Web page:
2D Imaging vs. 3D Imaging in Orthodontics
Jay B. Burton, DMD, MBA
An increasing number of orthodontists are embracing 3D — changing the way that they practice and the way they develop treatment plans. This technology significantly enhances diagnostic capabilities, improving the patients’ end result. “We’re looking not only at improved treatment plans but an improved ability to evaluate our own work at the end of treatment with superimpositions,” said Dr. Jay B. Burton, a member of the AAO, Southern Association, Tennessee and Kentucky Associations of Orthodontics. “This is not only in the sagittal plane, but in the coronal and the axial planes as well.”
Why CBCT in orthodontics?
CBCT provides a true 3D representation of the patient’s dentoalveolar facial structures. 3D renderings offer a true one-to-one image that supports accurate superimpositions.
Any view of the patient’s CBCT can be rendered — including lateral cephs, PA cephs, and submentovertex, all in one volume instead of taking multiple images. When rendering pan views in 3D versus 2D, for example, the practitioner can not only count the teeth and see an overview of dentition but see the molar class and the midline.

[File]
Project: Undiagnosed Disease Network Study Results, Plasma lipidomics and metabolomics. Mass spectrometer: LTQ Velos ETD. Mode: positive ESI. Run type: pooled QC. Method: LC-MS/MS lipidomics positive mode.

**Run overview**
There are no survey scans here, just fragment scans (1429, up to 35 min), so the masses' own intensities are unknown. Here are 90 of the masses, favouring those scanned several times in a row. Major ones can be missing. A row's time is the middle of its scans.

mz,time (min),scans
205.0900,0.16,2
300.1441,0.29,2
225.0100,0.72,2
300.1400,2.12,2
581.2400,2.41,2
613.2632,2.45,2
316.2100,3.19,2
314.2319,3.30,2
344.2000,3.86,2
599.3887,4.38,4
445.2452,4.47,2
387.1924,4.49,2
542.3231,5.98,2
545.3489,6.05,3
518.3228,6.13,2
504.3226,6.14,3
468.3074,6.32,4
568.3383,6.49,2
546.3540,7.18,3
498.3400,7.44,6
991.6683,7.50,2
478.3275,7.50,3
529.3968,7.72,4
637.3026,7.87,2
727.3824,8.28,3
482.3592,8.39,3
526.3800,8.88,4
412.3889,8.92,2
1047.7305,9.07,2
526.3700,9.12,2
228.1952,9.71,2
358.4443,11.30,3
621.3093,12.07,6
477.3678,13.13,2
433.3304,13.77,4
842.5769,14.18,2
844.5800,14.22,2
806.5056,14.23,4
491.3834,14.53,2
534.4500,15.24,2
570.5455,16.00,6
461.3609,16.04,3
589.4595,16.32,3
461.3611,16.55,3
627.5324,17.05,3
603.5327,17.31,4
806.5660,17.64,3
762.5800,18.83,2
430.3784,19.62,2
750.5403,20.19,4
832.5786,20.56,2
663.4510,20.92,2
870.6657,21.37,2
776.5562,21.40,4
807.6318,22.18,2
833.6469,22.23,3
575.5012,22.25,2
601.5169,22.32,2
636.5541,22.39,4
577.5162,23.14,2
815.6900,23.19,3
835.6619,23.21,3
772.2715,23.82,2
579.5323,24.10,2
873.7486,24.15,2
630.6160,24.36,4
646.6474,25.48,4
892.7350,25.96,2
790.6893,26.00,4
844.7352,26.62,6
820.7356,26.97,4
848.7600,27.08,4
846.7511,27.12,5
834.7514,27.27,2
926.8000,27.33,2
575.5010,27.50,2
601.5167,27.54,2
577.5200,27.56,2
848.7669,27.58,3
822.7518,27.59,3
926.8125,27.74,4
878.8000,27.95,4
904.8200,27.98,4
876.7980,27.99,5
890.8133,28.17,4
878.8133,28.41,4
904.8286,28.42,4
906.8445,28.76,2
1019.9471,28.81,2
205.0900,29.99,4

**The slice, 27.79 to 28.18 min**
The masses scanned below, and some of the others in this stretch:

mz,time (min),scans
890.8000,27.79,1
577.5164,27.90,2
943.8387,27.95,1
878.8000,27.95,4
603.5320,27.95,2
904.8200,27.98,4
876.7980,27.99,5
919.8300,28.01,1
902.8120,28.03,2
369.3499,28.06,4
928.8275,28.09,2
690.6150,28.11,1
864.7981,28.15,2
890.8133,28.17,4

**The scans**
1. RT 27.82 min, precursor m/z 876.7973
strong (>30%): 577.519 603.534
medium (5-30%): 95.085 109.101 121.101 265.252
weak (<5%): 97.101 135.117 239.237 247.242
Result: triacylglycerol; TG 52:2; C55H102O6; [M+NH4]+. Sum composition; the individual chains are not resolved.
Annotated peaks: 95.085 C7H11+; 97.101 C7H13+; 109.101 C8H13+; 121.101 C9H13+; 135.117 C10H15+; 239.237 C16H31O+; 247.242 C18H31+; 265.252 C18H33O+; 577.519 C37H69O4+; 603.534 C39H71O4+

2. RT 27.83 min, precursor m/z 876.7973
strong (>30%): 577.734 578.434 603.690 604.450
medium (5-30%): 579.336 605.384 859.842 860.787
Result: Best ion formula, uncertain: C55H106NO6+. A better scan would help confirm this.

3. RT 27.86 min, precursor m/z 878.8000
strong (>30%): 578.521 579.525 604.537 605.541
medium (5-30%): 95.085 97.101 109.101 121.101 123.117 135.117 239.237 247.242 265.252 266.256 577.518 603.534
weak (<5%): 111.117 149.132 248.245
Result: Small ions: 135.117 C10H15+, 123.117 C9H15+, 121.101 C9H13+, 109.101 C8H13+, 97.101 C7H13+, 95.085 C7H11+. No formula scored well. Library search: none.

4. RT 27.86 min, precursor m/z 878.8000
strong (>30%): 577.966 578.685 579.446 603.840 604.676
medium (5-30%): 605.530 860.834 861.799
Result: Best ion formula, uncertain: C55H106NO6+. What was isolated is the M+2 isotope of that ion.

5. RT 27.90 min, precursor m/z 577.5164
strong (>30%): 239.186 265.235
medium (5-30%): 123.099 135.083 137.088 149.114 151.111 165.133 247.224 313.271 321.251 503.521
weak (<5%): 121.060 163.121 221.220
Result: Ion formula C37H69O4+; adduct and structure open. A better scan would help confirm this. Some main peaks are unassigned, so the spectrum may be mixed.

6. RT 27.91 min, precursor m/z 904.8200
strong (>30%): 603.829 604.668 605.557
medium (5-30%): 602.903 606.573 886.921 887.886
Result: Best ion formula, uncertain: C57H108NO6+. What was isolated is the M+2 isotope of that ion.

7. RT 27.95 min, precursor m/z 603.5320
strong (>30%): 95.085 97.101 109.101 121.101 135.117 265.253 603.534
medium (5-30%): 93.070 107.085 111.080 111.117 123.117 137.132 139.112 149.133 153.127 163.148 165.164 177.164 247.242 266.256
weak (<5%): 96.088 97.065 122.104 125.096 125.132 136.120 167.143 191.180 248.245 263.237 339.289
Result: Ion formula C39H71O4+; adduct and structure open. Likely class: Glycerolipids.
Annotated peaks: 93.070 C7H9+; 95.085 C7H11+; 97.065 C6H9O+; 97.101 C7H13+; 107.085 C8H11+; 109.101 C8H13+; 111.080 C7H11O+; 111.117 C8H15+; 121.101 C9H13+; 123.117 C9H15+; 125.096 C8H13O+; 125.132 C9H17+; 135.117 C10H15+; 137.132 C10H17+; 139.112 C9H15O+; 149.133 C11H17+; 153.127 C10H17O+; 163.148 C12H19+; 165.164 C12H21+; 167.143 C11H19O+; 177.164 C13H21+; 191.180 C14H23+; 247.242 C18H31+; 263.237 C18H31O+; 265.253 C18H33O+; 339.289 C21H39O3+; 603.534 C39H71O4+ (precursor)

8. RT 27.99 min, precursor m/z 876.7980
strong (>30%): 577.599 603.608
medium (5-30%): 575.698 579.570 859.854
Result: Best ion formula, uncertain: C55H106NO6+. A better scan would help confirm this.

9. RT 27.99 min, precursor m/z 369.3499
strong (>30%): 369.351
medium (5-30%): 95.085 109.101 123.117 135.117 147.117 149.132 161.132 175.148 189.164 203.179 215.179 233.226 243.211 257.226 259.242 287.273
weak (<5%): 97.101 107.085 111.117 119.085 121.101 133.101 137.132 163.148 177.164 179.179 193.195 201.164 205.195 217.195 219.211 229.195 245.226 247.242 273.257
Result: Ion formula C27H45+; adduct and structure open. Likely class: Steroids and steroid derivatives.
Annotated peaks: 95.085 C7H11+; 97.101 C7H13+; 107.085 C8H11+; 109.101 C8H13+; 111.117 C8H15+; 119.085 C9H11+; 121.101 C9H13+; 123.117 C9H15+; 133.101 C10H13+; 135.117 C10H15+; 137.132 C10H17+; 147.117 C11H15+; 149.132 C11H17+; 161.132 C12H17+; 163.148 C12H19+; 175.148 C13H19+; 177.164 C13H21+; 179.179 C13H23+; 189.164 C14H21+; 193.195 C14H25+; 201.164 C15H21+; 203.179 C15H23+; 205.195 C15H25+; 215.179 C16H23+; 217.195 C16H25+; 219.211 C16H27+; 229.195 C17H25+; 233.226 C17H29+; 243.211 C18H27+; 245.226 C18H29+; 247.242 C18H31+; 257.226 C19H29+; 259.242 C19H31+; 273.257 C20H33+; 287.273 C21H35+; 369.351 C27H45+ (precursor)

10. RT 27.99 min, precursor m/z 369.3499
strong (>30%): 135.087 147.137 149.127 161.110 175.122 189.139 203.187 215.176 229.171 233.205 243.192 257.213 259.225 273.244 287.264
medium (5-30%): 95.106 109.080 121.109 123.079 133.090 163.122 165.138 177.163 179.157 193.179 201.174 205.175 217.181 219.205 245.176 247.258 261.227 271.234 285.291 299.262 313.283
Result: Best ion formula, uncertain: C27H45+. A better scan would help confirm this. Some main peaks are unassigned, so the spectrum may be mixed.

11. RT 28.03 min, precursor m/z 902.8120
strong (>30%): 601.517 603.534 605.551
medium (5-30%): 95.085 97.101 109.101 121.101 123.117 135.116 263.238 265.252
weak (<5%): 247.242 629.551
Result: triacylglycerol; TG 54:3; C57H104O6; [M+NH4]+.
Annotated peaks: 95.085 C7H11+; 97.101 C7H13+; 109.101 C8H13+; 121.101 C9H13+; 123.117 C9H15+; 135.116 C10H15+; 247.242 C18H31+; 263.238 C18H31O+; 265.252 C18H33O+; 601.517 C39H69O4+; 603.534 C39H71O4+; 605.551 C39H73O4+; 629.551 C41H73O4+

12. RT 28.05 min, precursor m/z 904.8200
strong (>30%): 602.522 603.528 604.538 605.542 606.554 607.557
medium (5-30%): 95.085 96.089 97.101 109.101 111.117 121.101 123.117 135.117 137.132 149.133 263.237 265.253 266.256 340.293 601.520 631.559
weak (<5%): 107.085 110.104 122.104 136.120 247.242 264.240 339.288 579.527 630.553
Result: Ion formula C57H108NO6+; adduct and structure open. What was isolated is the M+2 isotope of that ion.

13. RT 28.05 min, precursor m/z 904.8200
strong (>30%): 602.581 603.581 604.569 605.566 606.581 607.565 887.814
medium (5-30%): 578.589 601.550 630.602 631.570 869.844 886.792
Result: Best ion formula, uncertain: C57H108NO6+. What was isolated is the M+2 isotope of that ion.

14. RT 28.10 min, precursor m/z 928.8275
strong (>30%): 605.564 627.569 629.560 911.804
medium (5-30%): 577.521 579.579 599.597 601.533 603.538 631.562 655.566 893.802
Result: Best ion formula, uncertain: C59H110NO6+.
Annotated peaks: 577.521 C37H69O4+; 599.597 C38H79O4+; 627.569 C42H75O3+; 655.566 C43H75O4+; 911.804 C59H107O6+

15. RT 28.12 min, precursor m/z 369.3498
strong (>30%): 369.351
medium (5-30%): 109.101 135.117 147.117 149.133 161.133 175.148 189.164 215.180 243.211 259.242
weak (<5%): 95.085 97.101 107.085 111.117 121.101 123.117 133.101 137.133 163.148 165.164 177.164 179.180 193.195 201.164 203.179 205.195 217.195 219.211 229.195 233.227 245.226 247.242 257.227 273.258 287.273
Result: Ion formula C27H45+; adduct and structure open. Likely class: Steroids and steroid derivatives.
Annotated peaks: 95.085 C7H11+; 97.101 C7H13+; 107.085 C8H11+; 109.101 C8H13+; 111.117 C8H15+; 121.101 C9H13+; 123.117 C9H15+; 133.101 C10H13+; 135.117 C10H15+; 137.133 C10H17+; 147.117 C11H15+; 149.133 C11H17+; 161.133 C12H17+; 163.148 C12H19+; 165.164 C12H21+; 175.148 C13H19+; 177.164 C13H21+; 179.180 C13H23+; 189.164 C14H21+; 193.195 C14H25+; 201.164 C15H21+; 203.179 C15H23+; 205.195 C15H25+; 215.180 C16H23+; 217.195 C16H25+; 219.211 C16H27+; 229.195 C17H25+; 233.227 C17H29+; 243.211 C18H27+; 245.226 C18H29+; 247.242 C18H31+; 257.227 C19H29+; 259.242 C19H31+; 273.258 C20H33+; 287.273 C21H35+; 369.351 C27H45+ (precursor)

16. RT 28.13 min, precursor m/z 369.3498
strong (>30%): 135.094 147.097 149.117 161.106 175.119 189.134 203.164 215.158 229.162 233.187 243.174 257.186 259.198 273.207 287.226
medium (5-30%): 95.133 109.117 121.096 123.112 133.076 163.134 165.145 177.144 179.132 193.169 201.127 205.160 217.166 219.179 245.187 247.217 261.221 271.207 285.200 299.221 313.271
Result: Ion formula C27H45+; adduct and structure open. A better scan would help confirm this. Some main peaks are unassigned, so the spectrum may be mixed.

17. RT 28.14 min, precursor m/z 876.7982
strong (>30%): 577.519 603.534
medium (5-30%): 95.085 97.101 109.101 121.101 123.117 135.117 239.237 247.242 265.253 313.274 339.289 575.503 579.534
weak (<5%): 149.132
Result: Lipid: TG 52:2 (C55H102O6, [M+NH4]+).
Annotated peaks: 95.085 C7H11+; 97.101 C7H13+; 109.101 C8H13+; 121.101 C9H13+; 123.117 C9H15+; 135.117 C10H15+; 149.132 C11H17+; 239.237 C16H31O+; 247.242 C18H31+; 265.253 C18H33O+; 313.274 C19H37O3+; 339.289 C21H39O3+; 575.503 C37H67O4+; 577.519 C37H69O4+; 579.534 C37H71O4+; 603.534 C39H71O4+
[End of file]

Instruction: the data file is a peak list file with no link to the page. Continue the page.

Another advantage of CBCT is the ability to coordinate work with medical colleagues using DICOM-formatted images. Practitioners can also use the 3D data to model treatment, to model appliances, and to educate patients on what to expect from their treatment.
With a rendered ceph, the practitioner can reorient based on the natural head position, using the patient’s lateral photo. “With CBCT, you are treating more of the patient’s individual anatomy,” said Dr. Burton. “There are 3D analyses out there from places like Case Western Reserve University, but you’ll find yourself less dependent upon those and more dependent upon
the evaluation of the patient’s individual anatomy.”
“One of the great benefits of CBCT is the ability to evaluate the alveolar boundaries (“aka” limitations) while diagnosing and treatment planning the case. You’re able to look very closely and determine how much bone is around a tooth to decide whether or not you can move that tooth. That tells you what type of torque you need, and what type of tip you need to plan your prescription on your brackets better.”
Lower Radiation for Patients
Previously, the biggest risk with CBCT was the radiation dose. However, with the advent of ultra low-dose imaging it is now possible to image a patient in 3D with less radiation than with a traditional 2D radiography. For example, a poster by Ludlow and Koivisto involving the University of North Carolina and the University of Helsinki showed that they were able to decrease the radiation dose by as much as 77% while still maintaining image quality.
The radiation dose is dependent on many variables, such as:
- The indication/diagnostic purpose of the scan
- The field of view needed
- The mA and KvPs needed to obtain a quality image
- The resolution needed